The problem is not in getting the purchased tracks to the customer. It’s easy enough to email a link to the purchased files. However, a permanent link to your digital downloads would allow anyone to grab the files you’re trying to sell, for free. So, clearly a better solution is needed that will deny everyone but paying customers access to downloadable products.

A thought briefly occurred to me to just email the purchased tracks to the customer after a purchase was made. But that’s head-smackingly stupid for a number of reasons, not the least of which is the fact that many email providers place a size limit on attachments that would prevent this solution from working. Plus, what if a customer loses his emailed copy and wants to get the files he payed for a second time? Sure, you could tell him/her to just buy them again, but that’s not the kind of customer service that will engender loyalty and/or referrals.

A better solution would be to provide each customer with an access code that will allow him/her to access a download page containing all of the files purchased as part of a particular order. The Refinery CMS does a decent job of preventing unauthorized access to resources (our downloadable files, for example) that aren’t meant to be public, so a good amount of the work has already been done.  However, one requirement of this project introduced another problem: PayPal was being used for order processing. The issue with using a third-party payment processor like PayPal is that you can’t know for sure if a customer’s payment was processed successfully after being forwarded from the main store.

Fortunately, PayPal provides a service it calls Instant Payment Notification (IPN). Basically, it works like this:
1.) A customer is forwarded to PayPal from your website to complete his purchase.
2.) Paypal processes the payment, and then sends a notification to a listener you’ve set up on your site
3.) The listener verifies that the payment notification is valid by sending it, unaltered, to PayPal
4.) If the notification is legit, PayPal sends back a final, one-word response, either INVALID or VERIFIED.

The IPN also contains all the information forwarded to PayPal when transferring the user from your site, along with some details provided to PayPal, such as the customer’s email address.  So, if you set up your store correctly you should receive everything you need to fulfill the order.

So, armed with this information, the final process for digital download sales is as follows:

1.) Customer purchases files via PayPal
2.) PayPal sends an IPN to the website’s listener
3.) The listener verifies the IPN.
4.) If verified, the listener generates an access code and sends an email to the customer containing a link to a download page.

Setting up a listener is easy if you use ActiveMerchant, as it includes built in support for PayPal. Here’s an example using a simple five digit number for an access code (not the most secure thing in the world, you might want to use a longer string that can consist of the full gamut of alphanumeric characters). We hash the access code using MD5 and store the hash in the database.  Here’s an example controller for a PaymentNotification model:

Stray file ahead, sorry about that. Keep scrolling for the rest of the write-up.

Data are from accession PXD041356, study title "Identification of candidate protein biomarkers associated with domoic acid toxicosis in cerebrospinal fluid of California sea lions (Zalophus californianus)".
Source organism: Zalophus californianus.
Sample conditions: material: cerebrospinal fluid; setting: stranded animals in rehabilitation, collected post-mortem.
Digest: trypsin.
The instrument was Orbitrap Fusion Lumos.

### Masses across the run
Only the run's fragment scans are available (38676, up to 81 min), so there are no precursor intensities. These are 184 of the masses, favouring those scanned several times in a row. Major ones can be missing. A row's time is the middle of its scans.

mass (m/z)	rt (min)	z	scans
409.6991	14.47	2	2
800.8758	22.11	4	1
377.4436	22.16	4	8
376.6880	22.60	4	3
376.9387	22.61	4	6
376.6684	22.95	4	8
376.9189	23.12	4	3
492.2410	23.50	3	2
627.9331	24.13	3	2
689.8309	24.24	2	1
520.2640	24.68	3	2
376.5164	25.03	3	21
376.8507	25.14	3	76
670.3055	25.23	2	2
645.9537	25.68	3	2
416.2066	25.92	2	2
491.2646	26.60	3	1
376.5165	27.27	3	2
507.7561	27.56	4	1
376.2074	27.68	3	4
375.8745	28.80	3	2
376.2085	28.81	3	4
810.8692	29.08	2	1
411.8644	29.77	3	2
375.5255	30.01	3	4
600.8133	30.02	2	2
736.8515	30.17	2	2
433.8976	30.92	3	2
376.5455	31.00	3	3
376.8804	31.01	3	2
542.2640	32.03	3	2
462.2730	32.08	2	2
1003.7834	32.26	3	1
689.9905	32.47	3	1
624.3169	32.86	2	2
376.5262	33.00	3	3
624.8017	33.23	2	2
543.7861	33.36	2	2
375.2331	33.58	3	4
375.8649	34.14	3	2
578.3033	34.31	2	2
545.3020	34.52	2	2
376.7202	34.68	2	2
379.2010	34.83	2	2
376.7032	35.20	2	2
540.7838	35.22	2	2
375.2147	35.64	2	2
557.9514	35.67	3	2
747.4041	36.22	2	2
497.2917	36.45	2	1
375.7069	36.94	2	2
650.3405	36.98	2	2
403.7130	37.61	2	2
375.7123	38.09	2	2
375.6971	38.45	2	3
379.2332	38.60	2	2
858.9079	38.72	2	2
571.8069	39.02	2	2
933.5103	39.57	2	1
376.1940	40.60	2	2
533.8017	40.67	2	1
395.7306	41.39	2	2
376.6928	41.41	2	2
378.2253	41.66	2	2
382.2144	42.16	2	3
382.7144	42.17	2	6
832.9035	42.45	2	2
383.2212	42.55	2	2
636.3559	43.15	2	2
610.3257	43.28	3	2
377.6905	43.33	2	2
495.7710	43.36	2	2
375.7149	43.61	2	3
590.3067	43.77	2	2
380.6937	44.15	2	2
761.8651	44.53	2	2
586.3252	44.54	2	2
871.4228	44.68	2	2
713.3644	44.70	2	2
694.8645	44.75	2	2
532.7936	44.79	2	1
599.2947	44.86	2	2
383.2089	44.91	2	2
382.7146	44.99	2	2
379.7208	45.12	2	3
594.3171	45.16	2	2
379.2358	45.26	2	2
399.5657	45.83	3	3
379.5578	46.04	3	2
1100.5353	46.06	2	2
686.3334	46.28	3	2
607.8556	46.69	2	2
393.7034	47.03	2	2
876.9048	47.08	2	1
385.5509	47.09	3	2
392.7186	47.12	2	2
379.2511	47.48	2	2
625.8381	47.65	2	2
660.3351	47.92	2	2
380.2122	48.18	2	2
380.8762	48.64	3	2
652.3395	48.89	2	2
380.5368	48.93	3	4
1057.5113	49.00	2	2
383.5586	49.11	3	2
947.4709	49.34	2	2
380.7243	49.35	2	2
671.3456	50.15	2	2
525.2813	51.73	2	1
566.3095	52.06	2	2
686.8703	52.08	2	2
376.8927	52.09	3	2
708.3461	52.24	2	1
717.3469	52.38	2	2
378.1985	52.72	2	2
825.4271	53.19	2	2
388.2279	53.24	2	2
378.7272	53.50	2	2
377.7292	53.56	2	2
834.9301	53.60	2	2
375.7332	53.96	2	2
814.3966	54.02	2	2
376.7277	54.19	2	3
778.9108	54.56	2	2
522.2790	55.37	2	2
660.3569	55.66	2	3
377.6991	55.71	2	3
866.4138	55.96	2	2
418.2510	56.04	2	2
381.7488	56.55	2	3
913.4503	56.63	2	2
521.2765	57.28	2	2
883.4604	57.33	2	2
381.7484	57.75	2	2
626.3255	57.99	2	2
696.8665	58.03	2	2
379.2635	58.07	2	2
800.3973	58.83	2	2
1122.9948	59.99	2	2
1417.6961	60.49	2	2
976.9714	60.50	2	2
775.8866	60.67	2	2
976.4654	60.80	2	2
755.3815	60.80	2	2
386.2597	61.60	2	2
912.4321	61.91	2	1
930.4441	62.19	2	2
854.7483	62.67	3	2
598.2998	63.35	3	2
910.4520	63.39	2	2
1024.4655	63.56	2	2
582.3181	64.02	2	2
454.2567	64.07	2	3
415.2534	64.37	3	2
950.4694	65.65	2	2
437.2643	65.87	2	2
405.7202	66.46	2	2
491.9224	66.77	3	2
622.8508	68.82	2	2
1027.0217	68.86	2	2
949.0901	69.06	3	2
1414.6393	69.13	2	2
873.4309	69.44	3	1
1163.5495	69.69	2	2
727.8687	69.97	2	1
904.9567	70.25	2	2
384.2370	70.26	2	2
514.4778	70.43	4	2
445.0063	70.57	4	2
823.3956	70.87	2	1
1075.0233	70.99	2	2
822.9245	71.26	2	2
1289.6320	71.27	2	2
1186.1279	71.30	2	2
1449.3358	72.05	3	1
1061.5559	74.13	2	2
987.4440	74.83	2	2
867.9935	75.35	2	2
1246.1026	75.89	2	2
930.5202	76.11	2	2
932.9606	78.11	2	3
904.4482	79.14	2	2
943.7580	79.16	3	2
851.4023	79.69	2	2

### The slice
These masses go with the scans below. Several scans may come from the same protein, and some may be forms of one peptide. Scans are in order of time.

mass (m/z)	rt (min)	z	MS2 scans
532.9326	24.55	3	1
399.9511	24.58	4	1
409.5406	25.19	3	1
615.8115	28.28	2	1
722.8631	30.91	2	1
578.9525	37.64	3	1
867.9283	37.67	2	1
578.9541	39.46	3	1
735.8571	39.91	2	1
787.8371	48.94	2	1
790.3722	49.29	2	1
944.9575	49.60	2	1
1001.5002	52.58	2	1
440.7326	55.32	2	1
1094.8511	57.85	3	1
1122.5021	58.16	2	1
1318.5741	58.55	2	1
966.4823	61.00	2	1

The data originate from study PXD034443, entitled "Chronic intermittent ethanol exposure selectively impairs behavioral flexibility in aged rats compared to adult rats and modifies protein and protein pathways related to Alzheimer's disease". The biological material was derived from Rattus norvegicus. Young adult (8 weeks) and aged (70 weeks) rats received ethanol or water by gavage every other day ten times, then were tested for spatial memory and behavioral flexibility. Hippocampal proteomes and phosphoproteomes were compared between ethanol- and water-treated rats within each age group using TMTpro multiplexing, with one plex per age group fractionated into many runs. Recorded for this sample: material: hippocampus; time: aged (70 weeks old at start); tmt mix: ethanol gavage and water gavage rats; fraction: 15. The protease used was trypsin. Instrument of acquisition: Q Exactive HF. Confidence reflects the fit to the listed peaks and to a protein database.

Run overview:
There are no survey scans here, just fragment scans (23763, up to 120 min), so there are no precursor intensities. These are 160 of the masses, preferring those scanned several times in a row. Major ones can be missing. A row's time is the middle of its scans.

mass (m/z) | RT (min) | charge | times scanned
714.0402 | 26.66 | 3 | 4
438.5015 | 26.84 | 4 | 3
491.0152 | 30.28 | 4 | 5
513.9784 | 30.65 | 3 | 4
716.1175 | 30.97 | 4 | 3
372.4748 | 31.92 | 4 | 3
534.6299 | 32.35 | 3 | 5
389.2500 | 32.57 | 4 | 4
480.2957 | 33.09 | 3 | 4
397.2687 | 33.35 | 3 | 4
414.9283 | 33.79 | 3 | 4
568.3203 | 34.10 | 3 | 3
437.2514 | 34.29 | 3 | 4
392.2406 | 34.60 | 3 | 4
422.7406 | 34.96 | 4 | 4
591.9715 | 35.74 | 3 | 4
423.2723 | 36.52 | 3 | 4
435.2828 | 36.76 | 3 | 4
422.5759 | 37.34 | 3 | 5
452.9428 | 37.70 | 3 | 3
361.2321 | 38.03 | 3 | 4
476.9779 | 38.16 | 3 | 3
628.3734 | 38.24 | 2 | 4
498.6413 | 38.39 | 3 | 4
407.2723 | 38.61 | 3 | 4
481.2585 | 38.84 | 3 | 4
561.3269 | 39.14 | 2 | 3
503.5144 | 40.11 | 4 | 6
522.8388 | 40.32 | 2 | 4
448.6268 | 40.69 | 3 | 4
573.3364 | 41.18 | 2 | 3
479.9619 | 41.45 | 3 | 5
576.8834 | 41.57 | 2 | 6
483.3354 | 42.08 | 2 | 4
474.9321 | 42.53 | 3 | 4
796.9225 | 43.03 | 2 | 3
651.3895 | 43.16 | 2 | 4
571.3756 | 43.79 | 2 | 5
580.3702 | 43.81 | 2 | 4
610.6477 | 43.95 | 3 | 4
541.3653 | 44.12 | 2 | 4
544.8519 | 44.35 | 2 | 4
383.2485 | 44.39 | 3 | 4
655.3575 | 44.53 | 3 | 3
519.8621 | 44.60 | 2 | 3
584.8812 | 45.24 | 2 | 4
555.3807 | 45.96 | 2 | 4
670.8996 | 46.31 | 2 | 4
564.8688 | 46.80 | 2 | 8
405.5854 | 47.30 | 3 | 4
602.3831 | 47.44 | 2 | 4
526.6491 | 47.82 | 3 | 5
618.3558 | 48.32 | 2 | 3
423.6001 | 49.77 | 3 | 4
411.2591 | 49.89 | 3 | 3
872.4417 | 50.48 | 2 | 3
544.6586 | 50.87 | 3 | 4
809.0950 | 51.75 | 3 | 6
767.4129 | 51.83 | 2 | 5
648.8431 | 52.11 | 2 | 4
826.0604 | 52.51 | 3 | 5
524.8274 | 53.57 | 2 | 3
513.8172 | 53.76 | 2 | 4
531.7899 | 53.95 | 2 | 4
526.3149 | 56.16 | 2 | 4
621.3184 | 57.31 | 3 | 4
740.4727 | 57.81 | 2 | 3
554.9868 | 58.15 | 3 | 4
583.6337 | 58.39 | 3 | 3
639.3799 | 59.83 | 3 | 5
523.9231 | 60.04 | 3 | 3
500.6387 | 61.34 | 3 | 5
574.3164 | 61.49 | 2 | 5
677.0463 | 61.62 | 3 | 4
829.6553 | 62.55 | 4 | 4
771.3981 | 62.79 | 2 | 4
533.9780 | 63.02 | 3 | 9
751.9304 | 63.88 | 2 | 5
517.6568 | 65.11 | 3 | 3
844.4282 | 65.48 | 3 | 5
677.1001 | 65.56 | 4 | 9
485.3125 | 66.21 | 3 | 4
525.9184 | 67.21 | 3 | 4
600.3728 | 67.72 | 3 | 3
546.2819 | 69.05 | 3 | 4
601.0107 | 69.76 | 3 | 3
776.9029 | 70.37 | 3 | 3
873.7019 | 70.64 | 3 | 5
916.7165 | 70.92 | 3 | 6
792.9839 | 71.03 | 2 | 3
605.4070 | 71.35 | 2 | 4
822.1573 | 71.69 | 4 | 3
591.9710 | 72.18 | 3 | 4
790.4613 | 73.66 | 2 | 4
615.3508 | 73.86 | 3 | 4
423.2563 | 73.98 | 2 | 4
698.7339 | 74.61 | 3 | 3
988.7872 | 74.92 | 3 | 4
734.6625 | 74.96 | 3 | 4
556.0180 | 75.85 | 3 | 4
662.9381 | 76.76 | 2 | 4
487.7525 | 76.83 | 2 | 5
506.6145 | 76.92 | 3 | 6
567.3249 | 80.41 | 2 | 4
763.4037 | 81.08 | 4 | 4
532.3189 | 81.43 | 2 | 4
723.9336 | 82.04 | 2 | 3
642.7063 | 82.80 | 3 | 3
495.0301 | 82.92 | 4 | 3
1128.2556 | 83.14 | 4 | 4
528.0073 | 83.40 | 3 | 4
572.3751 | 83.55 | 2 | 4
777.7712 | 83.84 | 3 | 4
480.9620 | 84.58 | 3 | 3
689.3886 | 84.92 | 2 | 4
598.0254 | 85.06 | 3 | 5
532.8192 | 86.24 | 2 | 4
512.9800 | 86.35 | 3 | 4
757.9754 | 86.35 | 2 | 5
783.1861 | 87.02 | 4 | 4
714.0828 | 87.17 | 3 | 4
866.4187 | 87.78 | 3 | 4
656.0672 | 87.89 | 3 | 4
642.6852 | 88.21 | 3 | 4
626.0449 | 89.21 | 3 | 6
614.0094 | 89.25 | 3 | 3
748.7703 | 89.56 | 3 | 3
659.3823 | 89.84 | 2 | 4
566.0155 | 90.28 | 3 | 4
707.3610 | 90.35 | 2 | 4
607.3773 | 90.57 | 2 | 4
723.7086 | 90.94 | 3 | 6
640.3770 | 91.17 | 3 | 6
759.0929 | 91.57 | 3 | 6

class PaymentNotificationsController  [:create]

  def create
    notify = "In create"
    #Verify IPN with PayPal
    if notify.acknowledge "Acknowledge"
        if notify.complete?
 "payment complete"
          notification = PaymentNotification.create!(:params => params, 
            :cart_id => params[:invoice], :status => params[:payment_status], 
            :transaction_id => params[:txn_id])
          #Generate access code
          random_number_generator =
          random = random_number_generator.rand(10000...99999)
          hashed_random = Digest::MD5.hexdigest(random.to_s)
          #store access code in database
          notification.update_attribute(:access_code, hashed_random)
          #Send Email notification
          OrderNotifier.received(notification, random).deliver
          Rails.logger.error("Failed to verify Paypal's notification")
    render :nothing => true

And if you’re curious about the PaymentNotification model itself, it’s pretty simple:

class PaymentNotification  :create
  validates_presence_of :cart_id, :on => :create
  validates_uniqueness_of :transaction_id
  validates_uniqueness_of :cart_id

  serialize :params

The data we need is pulled from the IPN itself (contained in :params). The cart_id is the id number of a cart in the site’s database that contains the customer’s order. This was forwarded to PayPal when the customer checked out and is returned as params[:invoice]. The :transaction_id (returned as params[:txn_id]) is a unique identifier assigned to the order by PayPal.

OrderNotifier is just a child of ActionMailer, and it’s used to send the transaction_id and access code to the customer:

class OrderNotifier  

  def received(notification, random)
    @notification = notification
    @code = random
    @greeting = "Hello"
    @cart = Cart.find(@notification.cart_id)
    mail :to => @notification.params[:payer_email]
    #mail :to => ""

The email sent to the customer would contain a section that goes something like this:

To get your files, please visit the following link and enter your transaction ID and access code:
  Transaction ID :